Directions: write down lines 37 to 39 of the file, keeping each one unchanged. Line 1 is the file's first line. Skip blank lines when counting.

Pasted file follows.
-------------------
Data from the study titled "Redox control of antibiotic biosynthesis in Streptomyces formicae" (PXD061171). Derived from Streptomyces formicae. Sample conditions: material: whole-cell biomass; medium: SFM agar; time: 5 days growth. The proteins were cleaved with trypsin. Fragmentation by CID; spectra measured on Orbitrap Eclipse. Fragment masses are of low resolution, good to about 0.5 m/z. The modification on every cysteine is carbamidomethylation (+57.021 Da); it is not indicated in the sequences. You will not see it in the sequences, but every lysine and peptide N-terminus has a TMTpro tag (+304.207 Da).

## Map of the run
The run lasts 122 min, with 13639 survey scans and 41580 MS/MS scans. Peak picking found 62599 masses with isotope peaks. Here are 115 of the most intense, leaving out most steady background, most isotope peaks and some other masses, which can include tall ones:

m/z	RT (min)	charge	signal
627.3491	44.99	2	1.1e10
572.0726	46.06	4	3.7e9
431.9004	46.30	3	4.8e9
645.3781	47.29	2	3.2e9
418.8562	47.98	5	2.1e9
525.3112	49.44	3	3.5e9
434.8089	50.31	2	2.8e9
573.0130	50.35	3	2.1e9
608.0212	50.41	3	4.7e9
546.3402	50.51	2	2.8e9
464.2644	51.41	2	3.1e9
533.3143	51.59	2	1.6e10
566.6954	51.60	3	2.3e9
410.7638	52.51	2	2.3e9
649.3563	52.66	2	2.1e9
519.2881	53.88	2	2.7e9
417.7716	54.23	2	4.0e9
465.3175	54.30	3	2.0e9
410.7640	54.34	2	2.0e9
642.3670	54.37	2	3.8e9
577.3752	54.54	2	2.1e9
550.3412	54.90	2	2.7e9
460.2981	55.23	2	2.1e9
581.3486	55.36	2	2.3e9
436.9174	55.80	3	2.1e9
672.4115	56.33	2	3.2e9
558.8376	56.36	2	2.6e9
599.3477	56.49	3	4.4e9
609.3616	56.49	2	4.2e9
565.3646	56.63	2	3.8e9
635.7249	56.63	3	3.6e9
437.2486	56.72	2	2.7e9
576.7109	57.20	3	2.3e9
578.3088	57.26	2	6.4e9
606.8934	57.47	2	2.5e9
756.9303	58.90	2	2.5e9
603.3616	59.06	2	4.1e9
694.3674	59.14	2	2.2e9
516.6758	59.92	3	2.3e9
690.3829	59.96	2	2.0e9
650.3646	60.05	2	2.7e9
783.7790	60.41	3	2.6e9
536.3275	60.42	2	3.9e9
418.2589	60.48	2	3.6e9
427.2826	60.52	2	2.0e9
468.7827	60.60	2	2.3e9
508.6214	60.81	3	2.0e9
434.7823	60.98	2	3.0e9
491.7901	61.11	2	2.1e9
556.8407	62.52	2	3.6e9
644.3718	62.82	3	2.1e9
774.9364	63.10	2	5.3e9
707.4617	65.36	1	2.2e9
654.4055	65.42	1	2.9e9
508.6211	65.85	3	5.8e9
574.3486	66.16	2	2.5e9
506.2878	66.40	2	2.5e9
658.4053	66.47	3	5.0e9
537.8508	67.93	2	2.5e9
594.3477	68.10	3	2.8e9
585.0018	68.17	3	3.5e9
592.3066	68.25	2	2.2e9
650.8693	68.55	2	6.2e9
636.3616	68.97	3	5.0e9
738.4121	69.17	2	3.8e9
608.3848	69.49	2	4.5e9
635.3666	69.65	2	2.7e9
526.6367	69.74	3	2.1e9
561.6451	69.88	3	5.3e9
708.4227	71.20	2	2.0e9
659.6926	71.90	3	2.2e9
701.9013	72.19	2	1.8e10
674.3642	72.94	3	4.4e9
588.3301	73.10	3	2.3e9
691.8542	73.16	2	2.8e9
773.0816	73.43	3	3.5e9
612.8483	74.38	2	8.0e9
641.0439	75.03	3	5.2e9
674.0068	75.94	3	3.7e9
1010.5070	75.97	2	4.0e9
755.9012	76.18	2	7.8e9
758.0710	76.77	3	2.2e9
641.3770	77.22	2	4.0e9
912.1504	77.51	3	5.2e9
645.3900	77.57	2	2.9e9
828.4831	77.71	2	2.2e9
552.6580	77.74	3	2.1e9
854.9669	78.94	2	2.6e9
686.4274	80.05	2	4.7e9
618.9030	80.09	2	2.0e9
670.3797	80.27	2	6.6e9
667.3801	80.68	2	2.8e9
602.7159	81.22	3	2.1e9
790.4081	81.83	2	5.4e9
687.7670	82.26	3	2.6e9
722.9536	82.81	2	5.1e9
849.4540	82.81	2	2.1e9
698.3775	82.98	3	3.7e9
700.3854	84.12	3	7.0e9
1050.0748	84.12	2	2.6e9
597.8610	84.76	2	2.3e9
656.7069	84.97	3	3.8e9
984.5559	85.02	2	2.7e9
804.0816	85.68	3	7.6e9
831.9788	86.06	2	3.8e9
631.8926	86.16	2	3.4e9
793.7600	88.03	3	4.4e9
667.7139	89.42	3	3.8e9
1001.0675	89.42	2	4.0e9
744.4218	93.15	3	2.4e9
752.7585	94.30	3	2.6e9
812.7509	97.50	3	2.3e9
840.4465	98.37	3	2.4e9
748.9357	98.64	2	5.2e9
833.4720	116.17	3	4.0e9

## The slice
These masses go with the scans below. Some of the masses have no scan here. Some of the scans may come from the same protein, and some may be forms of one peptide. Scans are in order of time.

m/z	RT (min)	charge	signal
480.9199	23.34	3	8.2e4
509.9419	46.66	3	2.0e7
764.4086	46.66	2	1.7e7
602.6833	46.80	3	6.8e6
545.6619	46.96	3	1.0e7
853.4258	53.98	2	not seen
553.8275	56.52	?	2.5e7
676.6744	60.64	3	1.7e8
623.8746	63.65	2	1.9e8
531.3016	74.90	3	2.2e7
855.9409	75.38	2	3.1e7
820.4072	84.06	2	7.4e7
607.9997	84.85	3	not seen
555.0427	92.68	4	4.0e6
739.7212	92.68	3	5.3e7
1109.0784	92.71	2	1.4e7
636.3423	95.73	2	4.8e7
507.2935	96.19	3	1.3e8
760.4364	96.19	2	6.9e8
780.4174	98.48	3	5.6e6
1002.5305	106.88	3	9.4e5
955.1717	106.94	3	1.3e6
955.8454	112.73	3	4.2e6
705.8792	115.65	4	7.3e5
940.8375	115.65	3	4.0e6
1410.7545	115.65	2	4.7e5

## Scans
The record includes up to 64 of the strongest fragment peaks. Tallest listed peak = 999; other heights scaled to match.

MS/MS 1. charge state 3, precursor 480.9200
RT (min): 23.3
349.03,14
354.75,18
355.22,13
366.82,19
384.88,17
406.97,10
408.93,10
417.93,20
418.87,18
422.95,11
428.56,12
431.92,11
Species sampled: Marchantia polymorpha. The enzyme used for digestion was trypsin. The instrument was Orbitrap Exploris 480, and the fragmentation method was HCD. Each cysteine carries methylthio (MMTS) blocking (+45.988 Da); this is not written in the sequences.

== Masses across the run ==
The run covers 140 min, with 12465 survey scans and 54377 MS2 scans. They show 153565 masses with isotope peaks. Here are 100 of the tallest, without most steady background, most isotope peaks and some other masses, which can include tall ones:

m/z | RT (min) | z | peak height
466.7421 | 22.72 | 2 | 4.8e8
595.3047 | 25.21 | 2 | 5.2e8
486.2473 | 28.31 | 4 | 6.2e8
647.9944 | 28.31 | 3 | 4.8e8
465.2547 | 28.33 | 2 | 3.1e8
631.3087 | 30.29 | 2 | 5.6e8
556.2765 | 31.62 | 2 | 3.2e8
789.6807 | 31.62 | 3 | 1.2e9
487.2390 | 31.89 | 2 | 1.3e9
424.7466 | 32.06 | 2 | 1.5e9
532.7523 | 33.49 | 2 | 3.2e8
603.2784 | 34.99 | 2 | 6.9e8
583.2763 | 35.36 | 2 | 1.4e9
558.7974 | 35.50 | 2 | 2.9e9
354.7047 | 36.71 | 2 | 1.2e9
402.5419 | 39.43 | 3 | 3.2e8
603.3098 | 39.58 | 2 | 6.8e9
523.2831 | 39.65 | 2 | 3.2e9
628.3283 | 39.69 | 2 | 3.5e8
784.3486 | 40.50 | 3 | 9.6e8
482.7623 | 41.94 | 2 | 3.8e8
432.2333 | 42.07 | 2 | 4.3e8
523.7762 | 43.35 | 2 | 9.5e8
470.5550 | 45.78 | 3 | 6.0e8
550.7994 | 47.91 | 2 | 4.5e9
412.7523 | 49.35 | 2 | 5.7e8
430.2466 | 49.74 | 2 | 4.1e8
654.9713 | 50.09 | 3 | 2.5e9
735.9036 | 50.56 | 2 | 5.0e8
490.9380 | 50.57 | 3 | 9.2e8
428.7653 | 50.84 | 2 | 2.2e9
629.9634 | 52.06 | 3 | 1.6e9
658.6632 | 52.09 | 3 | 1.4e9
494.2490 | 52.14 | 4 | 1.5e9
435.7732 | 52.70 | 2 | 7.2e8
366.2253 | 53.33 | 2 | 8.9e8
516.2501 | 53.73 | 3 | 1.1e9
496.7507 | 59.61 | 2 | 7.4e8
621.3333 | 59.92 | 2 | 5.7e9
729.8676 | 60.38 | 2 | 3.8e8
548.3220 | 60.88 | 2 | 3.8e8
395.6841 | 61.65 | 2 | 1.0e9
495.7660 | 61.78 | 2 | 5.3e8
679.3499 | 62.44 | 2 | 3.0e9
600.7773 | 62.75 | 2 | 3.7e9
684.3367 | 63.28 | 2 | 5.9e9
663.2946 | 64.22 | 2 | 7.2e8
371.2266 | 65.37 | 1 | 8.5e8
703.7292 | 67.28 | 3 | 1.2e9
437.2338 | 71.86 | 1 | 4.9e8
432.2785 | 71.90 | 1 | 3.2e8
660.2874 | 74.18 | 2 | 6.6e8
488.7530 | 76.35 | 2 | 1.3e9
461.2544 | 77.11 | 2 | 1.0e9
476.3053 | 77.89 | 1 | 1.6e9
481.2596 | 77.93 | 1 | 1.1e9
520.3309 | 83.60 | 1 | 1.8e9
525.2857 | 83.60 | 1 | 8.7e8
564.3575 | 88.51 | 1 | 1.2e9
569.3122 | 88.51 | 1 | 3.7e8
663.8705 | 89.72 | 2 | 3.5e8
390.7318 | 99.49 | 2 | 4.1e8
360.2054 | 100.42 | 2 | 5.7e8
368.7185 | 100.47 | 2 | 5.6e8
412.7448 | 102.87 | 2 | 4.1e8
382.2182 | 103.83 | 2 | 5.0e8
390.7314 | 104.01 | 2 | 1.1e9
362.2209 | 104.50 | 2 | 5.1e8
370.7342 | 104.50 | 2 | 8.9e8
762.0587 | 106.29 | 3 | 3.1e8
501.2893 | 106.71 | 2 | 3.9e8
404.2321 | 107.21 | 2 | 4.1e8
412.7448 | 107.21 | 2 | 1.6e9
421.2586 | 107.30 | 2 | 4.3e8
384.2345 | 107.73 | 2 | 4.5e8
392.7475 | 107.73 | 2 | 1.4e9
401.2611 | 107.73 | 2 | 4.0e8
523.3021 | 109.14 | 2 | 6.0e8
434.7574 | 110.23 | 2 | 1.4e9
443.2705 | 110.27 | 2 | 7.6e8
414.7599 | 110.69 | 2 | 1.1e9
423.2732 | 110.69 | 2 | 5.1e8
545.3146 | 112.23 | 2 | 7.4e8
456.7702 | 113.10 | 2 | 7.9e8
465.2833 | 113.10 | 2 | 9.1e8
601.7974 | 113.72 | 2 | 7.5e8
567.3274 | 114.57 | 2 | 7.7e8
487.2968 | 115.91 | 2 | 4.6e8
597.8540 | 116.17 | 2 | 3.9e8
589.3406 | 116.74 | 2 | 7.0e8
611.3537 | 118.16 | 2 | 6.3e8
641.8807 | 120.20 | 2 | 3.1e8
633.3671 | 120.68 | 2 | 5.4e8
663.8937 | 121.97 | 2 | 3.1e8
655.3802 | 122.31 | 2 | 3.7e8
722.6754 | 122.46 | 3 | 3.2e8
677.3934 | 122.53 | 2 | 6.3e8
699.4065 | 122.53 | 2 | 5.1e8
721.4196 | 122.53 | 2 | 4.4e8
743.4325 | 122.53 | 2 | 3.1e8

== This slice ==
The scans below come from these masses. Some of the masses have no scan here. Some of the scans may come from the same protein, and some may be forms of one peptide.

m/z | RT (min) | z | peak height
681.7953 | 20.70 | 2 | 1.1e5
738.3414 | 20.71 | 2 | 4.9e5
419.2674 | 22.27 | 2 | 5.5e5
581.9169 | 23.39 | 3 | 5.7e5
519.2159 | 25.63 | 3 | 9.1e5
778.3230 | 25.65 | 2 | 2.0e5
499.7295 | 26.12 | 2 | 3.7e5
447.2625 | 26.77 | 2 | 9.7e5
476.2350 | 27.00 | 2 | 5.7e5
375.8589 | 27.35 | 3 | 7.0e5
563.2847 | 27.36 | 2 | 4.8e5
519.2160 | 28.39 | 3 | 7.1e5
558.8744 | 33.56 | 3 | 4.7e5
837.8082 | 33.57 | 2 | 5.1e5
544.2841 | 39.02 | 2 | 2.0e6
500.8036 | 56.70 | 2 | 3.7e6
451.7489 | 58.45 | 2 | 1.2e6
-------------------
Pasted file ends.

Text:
576.7109	57.20	3	2.3e9
578.3088	57.26	2	6.4e9
606.8934	57.47	2	2.5e9